The Husky Nattiq airboat is the third boat of its kind in Alaska, but the first for a fire department, said Archie Ferguson, president of the Kotzebue Volunteer Fire Association and deputy fire chief.He
said the other two are in of Deadhorse for oil companies.
"We're hoping to blaze a trail for all types of governments like city, borough, state and federal, to incorporate this brand of airboat for emergency response, especially in the most dangerous times of the year," he
said."Spring-time thaw and fall-time freeze-up as well as summer and winter uses."
Not to mention, the airboat is a beautiful, fire-engine red.Ferguson
made sure both the airboat and the Dodge Dakota purchased to tow it were a matching cherry-red color.Ferguson
was the driving force behind getting the airboat following a few boating-accident deaths.He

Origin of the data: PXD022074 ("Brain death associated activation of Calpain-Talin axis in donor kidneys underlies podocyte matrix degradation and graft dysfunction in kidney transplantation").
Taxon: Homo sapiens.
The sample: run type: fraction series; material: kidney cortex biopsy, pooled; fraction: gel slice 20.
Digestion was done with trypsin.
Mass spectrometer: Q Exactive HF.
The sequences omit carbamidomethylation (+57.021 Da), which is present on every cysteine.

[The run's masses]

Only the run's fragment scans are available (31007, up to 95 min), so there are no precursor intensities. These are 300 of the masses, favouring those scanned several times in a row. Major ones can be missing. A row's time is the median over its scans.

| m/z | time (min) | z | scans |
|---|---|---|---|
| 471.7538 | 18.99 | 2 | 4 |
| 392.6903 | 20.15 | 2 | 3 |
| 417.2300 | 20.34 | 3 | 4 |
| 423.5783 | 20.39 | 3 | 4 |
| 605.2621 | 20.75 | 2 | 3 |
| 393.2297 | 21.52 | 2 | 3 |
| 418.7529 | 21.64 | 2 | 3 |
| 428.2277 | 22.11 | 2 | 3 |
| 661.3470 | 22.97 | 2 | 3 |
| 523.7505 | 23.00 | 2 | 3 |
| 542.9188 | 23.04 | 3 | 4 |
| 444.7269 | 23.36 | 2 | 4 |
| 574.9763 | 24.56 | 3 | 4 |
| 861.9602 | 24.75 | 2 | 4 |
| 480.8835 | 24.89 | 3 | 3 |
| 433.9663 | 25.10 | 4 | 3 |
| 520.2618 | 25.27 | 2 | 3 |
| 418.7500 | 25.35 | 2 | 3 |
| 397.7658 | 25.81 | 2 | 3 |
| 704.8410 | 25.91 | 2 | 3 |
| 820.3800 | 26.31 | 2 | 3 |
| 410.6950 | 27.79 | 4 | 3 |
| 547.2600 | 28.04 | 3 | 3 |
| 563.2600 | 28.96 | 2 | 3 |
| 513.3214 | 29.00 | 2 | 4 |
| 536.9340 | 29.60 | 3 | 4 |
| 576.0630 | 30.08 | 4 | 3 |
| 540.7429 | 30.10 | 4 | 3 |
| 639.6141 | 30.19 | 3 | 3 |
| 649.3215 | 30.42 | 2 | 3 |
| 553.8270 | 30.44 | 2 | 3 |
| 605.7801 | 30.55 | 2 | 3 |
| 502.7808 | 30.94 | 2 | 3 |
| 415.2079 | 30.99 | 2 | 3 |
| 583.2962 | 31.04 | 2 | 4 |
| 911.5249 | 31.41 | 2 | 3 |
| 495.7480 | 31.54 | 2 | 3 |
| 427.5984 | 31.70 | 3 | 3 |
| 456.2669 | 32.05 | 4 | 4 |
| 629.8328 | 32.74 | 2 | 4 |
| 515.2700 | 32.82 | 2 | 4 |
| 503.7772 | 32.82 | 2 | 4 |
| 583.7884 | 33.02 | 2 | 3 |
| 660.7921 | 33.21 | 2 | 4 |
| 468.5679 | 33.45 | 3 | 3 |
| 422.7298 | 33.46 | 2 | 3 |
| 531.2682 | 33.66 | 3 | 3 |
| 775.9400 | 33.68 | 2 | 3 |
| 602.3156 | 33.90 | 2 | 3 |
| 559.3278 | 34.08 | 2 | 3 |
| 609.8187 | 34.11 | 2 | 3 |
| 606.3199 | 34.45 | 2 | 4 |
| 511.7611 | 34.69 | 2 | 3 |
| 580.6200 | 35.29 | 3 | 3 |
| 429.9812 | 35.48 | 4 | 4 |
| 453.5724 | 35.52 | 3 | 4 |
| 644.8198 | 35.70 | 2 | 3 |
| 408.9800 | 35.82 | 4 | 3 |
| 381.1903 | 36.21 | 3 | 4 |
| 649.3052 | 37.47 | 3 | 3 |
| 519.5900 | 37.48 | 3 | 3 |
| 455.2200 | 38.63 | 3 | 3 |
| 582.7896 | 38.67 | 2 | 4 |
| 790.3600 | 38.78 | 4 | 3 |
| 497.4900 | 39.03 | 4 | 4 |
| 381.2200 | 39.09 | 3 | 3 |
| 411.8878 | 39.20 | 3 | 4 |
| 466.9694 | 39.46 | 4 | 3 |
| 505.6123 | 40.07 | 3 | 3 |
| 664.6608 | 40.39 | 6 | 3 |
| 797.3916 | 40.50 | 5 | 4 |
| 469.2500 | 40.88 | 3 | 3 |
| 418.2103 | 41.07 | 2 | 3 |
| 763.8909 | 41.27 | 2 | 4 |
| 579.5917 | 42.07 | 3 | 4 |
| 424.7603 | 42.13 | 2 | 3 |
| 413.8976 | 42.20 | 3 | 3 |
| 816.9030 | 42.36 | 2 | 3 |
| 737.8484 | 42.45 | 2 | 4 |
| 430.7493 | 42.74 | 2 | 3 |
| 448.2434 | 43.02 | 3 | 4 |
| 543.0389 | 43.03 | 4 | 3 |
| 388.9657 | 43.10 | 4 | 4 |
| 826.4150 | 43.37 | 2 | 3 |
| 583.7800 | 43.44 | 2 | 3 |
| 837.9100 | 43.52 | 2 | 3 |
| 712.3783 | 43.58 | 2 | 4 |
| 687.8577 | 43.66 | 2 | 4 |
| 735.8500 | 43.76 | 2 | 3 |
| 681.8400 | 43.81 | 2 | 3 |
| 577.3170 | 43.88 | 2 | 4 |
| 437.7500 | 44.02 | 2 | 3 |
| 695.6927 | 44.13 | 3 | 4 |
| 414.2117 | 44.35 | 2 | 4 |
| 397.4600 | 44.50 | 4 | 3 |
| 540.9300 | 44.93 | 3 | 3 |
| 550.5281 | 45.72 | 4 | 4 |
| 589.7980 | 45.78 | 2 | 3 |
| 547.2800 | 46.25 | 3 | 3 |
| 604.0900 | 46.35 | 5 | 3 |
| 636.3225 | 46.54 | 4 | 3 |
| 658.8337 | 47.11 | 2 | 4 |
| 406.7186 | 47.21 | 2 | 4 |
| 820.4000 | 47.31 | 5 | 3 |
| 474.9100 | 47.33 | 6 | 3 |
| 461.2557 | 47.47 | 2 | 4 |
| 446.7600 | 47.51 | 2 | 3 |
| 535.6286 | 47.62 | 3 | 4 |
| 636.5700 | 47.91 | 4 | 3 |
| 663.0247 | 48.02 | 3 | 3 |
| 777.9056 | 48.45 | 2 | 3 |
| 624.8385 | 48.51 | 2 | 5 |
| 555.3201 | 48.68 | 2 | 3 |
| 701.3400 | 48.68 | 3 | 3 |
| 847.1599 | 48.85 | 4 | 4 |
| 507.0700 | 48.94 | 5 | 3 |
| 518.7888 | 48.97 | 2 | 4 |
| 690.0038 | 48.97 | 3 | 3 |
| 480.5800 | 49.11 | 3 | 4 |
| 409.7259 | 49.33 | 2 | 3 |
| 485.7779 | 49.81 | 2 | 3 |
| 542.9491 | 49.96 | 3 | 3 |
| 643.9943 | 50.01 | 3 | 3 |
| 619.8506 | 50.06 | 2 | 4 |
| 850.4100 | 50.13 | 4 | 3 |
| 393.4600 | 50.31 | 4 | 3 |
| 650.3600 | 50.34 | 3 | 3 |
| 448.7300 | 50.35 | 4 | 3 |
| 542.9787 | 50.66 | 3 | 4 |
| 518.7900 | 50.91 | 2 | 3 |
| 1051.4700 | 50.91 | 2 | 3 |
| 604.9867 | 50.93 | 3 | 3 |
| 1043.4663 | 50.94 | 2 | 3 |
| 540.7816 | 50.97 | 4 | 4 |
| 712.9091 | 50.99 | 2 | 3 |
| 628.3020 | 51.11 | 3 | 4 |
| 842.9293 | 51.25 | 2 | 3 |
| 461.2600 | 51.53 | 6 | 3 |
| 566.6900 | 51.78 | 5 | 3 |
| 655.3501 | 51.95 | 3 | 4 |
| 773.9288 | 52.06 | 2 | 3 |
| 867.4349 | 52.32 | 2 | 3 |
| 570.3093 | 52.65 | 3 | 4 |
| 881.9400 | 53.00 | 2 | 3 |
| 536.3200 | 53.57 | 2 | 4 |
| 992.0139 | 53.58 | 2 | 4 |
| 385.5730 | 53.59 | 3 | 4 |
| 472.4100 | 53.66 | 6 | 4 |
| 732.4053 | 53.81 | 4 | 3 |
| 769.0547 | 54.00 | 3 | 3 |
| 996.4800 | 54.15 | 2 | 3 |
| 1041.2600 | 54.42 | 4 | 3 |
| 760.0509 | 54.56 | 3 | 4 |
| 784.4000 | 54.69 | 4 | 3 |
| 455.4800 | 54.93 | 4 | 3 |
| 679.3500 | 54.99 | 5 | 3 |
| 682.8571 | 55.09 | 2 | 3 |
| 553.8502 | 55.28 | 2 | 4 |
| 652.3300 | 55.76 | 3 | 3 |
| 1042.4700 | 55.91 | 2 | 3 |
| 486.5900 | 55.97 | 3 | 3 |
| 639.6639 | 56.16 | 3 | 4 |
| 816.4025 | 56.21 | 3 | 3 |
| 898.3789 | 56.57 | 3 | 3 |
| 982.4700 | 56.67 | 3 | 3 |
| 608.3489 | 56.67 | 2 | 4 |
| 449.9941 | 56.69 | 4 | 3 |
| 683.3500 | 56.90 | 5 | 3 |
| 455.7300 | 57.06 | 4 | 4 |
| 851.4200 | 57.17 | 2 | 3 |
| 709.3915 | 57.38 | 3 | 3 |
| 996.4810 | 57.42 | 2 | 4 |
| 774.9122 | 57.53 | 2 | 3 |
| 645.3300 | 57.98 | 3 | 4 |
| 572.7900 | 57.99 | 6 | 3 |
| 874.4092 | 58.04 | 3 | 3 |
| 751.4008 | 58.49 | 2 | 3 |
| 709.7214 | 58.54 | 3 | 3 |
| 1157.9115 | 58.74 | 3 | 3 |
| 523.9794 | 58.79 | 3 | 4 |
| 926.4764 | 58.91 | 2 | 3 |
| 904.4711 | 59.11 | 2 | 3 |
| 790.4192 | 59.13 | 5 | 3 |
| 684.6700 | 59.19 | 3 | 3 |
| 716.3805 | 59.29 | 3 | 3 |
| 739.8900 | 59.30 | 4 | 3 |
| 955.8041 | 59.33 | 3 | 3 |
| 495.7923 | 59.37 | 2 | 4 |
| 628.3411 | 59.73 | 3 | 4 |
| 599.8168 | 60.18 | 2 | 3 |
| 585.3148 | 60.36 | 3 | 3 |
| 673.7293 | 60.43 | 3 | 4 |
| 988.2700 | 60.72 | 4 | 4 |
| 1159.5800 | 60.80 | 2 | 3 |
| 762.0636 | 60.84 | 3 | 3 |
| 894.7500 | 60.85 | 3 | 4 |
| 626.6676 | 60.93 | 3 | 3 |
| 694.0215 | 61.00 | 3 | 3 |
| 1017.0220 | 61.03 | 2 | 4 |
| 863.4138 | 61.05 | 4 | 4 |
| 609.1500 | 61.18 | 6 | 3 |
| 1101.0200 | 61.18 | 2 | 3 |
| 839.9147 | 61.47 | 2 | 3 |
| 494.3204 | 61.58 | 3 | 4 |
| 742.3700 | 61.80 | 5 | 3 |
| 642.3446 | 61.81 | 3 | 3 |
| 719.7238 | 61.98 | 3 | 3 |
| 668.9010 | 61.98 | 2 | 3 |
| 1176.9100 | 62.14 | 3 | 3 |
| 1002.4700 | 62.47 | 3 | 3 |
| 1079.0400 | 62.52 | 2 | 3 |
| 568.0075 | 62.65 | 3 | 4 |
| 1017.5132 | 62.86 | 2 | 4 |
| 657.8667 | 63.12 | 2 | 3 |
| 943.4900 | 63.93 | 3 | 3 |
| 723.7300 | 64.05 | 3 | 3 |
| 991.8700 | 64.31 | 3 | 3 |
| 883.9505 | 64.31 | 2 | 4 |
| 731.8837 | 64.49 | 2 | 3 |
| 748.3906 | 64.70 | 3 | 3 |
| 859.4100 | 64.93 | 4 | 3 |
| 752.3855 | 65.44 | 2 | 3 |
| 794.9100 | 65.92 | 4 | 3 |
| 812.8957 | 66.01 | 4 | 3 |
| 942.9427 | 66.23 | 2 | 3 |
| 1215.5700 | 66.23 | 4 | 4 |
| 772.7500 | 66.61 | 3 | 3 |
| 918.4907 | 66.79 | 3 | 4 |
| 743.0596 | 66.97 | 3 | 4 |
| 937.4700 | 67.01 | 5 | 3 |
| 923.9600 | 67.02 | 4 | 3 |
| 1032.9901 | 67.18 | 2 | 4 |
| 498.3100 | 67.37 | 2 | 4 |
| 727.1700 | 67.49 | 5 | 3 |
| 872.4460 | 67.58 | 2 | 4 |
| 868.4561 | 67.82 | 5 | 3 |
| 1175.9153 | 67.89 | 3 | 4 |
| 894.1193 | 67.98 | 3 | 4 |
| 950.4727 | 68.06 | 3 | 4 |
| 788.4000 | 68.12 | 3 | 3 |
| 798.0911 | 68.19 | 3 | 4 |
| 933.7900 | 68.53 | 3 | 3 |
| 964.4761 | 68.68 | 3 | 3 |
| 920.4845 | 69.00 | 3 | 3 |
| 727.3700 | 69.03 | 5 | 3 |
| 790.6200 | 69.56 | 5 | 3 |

was spurred by the death of his
mother-in-law and a friend during a "pretty screwy freeze-up.
Armed with only a 15 1/2-foot Kodiak boat to use in rescue and body-recovery operations, the fire department relied heavily upon residents to help.Often an airboat was not readily available when seal hunters or snowmachiners fell through ice or left stranded by moving flows.
"We knew there was a real need and we almost lost a couple of guys, good friends, one year when they fell through the ice coming home from spring hunting," Ferguson
The $180,000 used to pay for the rescue airboat and Dodge truck plus shipping costs was collected predominantly through the Arctic Sun Video Store
, a non-profit business that's used strictly to raise money for the fire department.Most of the money was collected through pull-tab sales at the store, Ferguson
"No city monies, no borough monies, no state monies, no federal monies were gathered to buy this boat," Ferguson
"It's totally different than you see in the Everglades," said Ferguson